You have seen the workplace evolve over the last 40 years. How have things changed for women employees?
The number of women in industry has definitely gone up and this has led to changes in the ground-level matters. I remember when I joined the bank there were three restrooms in the branch, one for executives, one for men and one for women. As a woman executive, you were unsure of which one to use. These things, while simple, did matter a lot and they have changed with time.
Another change I have noticed over time is that women are better represented on committees and in board rooms. Earlier, we saw more women in back-office roles. I believe that the women themselves were responsible for this to a certain extent, but there were a lot of issues when women tried to do line assignments that take you out of the branches to difficult areas. There are issues related to travel and accommodation that women face in such areas.
Some things have changed. There is definitely quite a bit of movement in the younger lot. You see fewer couples who believe that the woman’s place is at home. These changes need to become universal for women to establish their space in the workplace.
How important is the role of organizations in focusing on diversity and bringing women to the forefront?
Earlier if there were two equally competent people of different genders, the male would be an automatic choice. Today, many organizations would prefer the woman instead. But what happens if the two candidates are not equally competent—will they cut the woman some slack? I think in some places where there is emphasis on diversity this can happen. I would like to think that women are getting ahead on account of being capable rather than merely because of their gender.
However, if women are 50% of the population and there is only 4% representation of them in the top management of companies, then there is a need for affirmative action. The fact remains, that we have not been able to retain the same number of women who join the workforce as we go up the ladder. This indicates that there is leakage along the line, and there is a need for some positive action to remove the barriers that prevent the rise of women through the ranks.
When assessing a woman employee, very often biases creep in. For example, some people may believe that a woman will prioritize her family over her professional commitments and therefore will not be able to perform at par with a male employee. This may or may not be true, or may be equally true for both genders. Similarly, there is a view that women are poor risk-takers. Affirmative action allows you to overcome these prejudices. Having said that, affirmative action cannot be forever. It should end when things become stable and that support is not necessary for women anymore.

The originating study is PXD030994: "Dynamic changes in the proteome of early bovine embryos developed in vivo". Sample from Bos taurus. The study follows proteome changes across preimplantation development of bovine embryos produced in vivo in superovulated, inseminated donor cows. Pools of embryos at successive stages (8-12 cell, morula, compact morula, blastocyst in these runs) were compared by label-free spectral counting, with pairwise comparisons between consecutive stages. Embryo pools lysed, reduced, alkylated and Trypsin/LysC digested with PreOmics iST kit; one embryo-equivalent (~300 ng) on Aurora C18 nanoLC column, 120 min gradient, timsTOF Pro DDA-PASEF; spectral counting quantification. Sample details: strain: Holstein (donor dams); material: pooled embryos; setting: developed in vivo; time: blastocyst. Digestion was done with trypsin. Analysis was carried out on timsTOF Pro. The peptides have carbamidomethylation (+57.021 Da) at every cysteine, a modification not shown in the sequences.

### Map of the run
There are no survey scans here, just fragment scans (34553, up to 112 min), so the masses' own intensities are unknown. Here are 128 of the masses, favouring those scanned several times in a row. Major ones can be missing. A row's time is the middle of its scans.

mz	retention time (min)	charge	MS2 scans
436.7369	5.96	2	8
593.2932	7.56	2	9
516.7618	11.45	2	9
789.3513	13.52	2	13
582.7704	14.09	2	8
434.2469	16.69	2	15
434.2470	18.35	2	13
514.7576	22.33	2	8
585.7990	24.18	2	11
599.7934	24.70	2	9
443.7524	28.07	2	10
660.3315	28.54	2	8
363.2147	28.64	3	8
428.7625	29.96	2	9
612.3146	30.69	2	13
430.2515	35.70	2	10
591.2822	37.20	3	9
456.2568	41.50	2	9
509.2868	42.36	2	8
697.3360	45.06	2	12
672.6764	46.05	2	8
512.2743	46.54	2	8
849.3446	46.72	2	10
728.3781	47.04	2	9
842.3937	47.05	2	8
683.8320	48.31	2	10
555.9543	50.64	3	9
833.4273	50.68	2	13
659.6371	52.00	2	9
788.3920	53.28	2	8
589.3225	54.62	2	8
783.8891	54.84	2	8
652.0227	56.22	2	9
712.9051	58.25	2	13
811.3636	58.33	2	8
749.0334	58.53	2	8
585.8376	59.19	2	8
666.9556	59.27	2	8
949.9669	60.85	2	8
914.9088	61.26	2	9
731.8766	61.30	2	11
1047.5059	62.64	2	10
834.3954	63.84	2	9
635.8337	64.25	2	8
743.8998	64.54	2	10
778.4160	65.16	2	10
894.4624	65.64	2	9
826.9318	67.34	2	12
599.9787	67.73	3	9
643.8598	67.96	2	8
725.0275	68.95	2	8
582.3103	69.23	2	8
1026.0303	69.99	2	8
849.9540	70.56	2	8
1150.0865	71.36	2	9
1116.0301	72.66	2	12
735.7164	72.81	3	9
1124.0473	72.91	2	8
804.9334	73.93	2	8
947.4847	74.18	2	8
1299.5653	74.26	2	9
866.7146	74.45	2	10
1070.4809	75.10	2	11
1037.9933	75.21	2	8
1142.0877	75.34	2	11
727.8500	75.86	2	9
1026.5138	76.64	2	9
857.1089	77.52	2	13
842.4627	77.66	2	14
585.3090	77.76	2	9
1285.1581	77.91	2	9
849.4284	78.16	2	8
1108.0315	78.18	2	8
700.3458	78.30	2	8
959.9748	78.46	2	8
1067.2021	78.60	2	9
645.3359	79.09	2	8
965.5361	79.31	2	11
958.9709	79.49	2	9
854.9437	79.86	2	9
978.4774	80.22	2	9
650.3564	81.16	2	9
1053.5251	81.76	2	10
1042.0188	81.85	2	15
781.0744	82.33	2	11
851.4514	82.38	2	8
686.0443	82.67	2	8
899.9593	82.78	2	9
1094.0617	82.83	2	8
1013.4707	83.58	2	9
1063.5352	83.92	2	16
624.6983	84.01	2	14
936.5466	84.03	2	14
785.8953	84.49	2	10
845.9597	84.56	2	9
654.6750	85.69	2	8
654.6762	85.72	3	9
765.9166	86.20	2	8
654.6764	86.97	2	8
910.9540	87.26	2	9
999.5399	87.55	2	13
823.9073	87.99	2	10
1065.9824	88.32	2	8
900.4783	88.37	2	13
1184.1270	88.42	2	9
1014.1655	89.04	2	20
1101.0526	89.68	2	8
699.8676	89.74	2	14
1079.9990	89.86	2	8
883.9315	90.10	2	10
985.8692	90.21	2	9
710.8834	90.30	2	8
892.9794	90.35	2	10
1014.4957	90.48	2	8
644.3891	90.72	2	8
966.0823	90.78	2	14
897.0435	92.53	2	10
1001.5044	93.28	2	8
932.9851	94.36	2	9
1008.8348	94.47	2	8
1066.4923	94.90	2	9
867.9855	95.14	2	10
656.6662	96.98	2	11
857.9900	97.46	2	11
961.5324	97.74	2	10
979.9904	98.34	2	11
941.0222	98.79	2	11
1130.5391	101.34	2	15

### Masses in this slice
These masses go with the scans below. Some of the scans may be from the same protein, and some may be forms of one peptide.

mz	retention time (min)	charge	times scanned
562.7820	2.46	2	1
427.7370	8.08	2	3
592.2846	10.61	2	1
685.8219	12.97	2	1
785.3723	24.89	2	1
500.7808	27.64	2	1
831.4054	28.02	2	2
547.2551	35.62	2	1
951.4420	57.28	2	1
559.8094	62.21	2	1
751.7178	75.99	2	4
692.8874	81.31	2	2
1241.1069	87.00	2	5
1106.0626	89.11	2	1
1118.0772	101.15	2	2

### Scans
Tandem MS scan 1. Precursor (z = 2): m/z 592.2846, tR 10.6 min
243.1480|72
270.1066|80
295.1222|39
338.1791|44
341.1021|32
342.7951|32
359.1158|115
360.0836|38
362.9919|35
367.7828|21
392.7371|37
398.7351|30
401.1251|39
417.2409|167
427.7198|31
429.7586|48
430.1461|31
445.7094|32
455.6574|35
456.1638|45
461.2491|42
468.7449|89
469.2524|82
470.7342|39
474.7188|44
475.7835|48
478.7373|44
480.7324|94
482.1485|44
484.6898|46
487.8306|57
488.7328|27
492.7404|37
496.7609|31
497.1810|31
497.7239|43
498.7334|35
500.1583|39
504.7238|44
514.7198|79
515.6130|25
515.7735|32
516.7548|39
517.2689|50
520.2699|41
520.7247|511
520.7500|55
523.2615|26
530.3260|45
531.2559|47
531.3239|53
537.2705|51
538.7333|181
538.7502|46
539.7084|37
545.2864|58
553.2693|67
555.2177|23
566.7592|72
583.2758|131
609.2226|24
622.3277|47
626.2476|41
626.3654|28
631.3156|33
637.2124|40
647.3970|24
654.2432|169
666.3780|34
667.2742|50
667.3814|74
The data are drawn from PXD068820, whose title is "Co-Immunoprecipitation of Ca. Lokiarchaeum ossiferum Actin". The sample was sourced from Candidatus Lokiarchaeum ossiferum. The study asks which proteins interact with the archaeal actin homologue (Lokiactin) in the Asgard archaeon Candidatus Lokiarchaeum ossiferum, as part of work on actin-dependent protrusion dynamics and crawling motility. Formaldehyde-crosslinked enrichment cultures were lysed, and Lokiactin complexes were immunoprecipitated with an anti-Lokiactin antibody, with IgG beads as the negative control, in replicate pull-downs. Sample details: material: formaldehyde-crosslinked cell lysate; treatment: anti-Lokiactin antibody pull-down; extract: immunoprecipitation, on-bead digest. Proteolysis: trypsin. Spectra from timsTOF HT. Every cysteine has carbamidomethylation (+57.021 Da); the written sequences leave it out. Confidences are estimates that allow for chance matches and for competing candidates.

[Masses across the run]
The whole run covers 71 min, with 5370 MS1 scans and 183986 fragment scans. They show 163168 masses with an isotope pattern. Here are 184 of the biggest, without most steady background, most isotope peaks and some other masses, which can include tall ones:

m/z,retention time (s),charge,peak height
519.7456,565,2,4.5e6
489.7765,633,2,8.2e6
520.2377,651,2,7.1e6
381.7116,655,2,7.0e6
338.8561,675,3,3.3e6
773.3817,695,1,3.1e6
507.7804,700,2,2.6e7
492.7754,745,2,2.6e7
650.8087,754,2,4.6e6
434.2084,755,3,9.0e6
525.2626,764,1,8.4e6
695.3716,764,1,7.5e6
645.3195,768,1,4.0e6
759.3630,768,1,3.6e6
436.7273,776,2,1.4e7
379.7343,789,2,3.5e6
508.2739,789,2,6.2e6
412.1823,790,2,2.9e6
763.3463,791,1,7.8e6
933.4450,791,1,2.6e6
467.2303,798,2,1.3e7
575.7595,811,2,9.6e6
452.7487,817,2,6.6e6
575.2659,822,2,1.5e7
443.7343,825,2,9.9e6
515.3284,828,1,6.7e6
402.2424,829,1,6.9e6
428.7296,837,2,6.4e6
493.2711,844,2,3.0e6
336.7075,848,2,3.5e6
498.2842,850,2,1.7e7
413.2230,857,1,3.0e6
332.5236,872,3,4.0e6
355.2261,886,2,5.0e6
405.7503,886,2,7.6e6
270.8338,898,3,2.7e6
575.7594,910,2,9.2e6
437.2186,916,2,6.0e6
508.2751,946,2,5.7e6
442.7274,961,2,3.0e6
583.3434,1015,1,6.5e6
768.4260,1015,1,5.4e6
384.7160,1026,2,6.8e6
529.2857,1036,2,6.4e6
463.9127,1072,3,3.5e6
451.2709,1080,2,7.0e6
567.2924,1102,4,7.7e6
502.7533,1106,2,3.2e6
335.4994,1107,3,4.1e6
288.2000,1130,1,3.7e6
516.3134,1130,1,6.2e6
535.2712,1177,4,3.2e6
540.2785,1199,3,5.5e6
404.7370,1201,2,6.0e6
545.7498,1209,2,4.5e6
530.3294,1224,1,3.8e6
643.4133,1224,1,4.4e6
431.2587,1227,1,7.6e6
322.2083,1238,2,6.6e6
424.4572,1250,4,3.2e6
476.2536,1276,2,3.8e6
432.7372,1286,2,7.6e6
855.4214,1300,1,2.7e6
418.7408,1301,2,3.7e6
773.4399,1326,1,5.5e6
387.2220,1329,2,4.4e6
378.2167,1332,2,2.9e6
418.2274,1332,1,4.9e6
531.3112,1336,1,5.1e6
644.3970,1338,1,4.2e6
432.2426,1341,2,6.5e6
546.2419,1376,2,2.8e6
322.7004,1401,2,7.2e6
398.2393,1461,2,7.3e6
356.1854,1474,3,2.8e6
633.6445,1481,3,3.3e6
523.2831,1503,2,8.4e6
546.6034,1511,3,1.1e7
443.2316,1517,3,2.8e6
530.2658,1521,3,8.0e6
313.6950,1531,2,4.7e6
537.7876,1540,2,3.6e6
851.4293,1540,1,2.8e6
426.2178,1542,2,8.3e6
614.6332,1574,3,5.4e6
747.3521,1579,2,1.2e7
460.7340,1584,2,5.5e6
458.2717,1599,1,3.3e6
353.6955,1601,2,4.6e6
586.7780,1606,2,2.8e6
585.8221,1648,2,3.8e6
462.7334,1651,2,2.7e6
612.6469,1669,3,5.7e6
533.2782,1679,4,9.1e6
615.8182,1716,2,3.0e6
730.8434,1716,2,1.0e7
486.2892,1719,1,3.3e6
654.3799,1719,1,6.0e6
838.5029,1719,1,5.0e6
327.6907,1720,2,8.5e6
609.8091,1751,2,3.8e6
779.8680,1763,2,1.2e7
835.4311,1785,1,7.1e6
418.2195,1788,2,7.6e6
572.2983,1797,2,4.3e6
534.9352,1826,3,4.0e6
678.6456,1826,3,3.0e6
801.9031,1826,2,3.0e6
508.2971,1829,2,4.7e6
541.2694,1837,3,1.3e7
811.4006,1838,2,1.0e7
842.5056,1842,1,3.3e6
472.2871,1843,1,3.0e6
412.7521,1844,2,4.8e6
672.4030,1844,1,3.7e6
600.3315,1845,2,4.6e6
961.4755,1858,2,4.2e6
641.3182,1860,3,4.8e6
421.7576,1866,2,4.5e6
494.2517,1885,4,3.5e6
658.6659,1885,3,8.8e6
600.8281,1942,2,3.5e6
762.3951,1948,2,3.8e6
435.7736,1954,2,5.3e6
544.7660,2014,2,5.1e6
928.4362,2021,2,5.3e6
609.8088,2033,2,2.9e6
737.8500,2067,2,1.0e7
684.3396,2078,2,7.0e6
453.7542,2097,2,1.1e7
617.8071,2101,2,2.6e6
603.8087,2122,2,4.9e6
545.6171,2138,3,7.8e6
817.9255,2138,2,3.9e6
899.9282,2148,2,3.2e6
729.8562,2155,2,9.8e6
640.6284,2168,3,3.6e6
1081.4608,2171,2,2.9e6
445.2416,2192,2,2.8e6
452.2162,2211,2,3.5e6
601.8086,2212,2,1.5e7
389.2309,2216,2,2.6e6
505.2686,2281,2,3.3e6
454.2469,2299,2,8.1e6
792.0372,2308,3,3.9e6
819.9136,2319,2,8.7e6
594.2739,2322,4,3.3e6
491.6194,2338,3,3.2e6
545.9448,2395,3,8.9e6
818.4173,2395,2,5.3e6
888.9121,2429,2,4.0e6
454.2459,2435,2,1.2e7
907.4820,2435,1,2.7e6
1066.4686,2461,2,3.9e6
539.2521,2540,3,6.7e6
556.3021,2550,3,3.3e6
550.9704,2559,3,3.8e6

What are the strengths that women bring to an organization?
The ability to multitask is the first and foremost strength that women bring to the table. Another attribute that is very important for leadership is the ability to be a good listener. Women are attuned to listening, and as a result, they have learnt to decipher not only what is being said in words, but also the tone, body language and what someone really means when they say something. Picking up on such non-verbal cues can be an important skill for a leader.
The third thing is, women are more focused. They know they have responsibilities that extend beyond the office and they are focused on finishing their work as efficiently as possible so that they have the time to attend to their other duties. Women are not very territorial, and that can be a very big strength as well. When you are territorial, you tend to become isolated. Otherwise, there can be far greater collaboration in the workplace, and that yields better outcomes than doing everything on your own.
What are the constraints that hold women back from achieving their potential at the workplace?
Women do not network much, and this I attribute to their lack of time because they have other responsibilities. There are several channels of communication in an organization and the informal channels are just as important and effective as the formal ones. But if you are not clued in to that, it can be an issue.
The other issue that women deal with is that they have trouble prioritizing. That is something they have to train themselves to do very early on in their career.
Many women nurture a lot of self-doubt and the reason for that is the feeling of guilt about not giving enough time to their family. They need to tone down what they expect from themselves in each of the roles. If they do that, much of the self-doubt can be addressed and they won’t feel that they are short-changing either role.
You are the role model for a lot of women who are building their careers. What advice would you like to give them?
One piece of advice I give young women is, don’t give up. Giving up is very easy and it can be done in five minutes. Instead, hang in there and believe that it can be done, and you will find solutions.
The second thing is that you should understand that you do need support, and be ready to ask for help, whether it is at work or at home.
Be ready to help others as well. A kind word or genuine concern for other people will translate into them being there for you when you need support.
As you go through life, you will need this support. It is not going to be possible to manage everything on your own. There is so much that women can do and we should not limit ourselves. Life is a challenge, lets face it!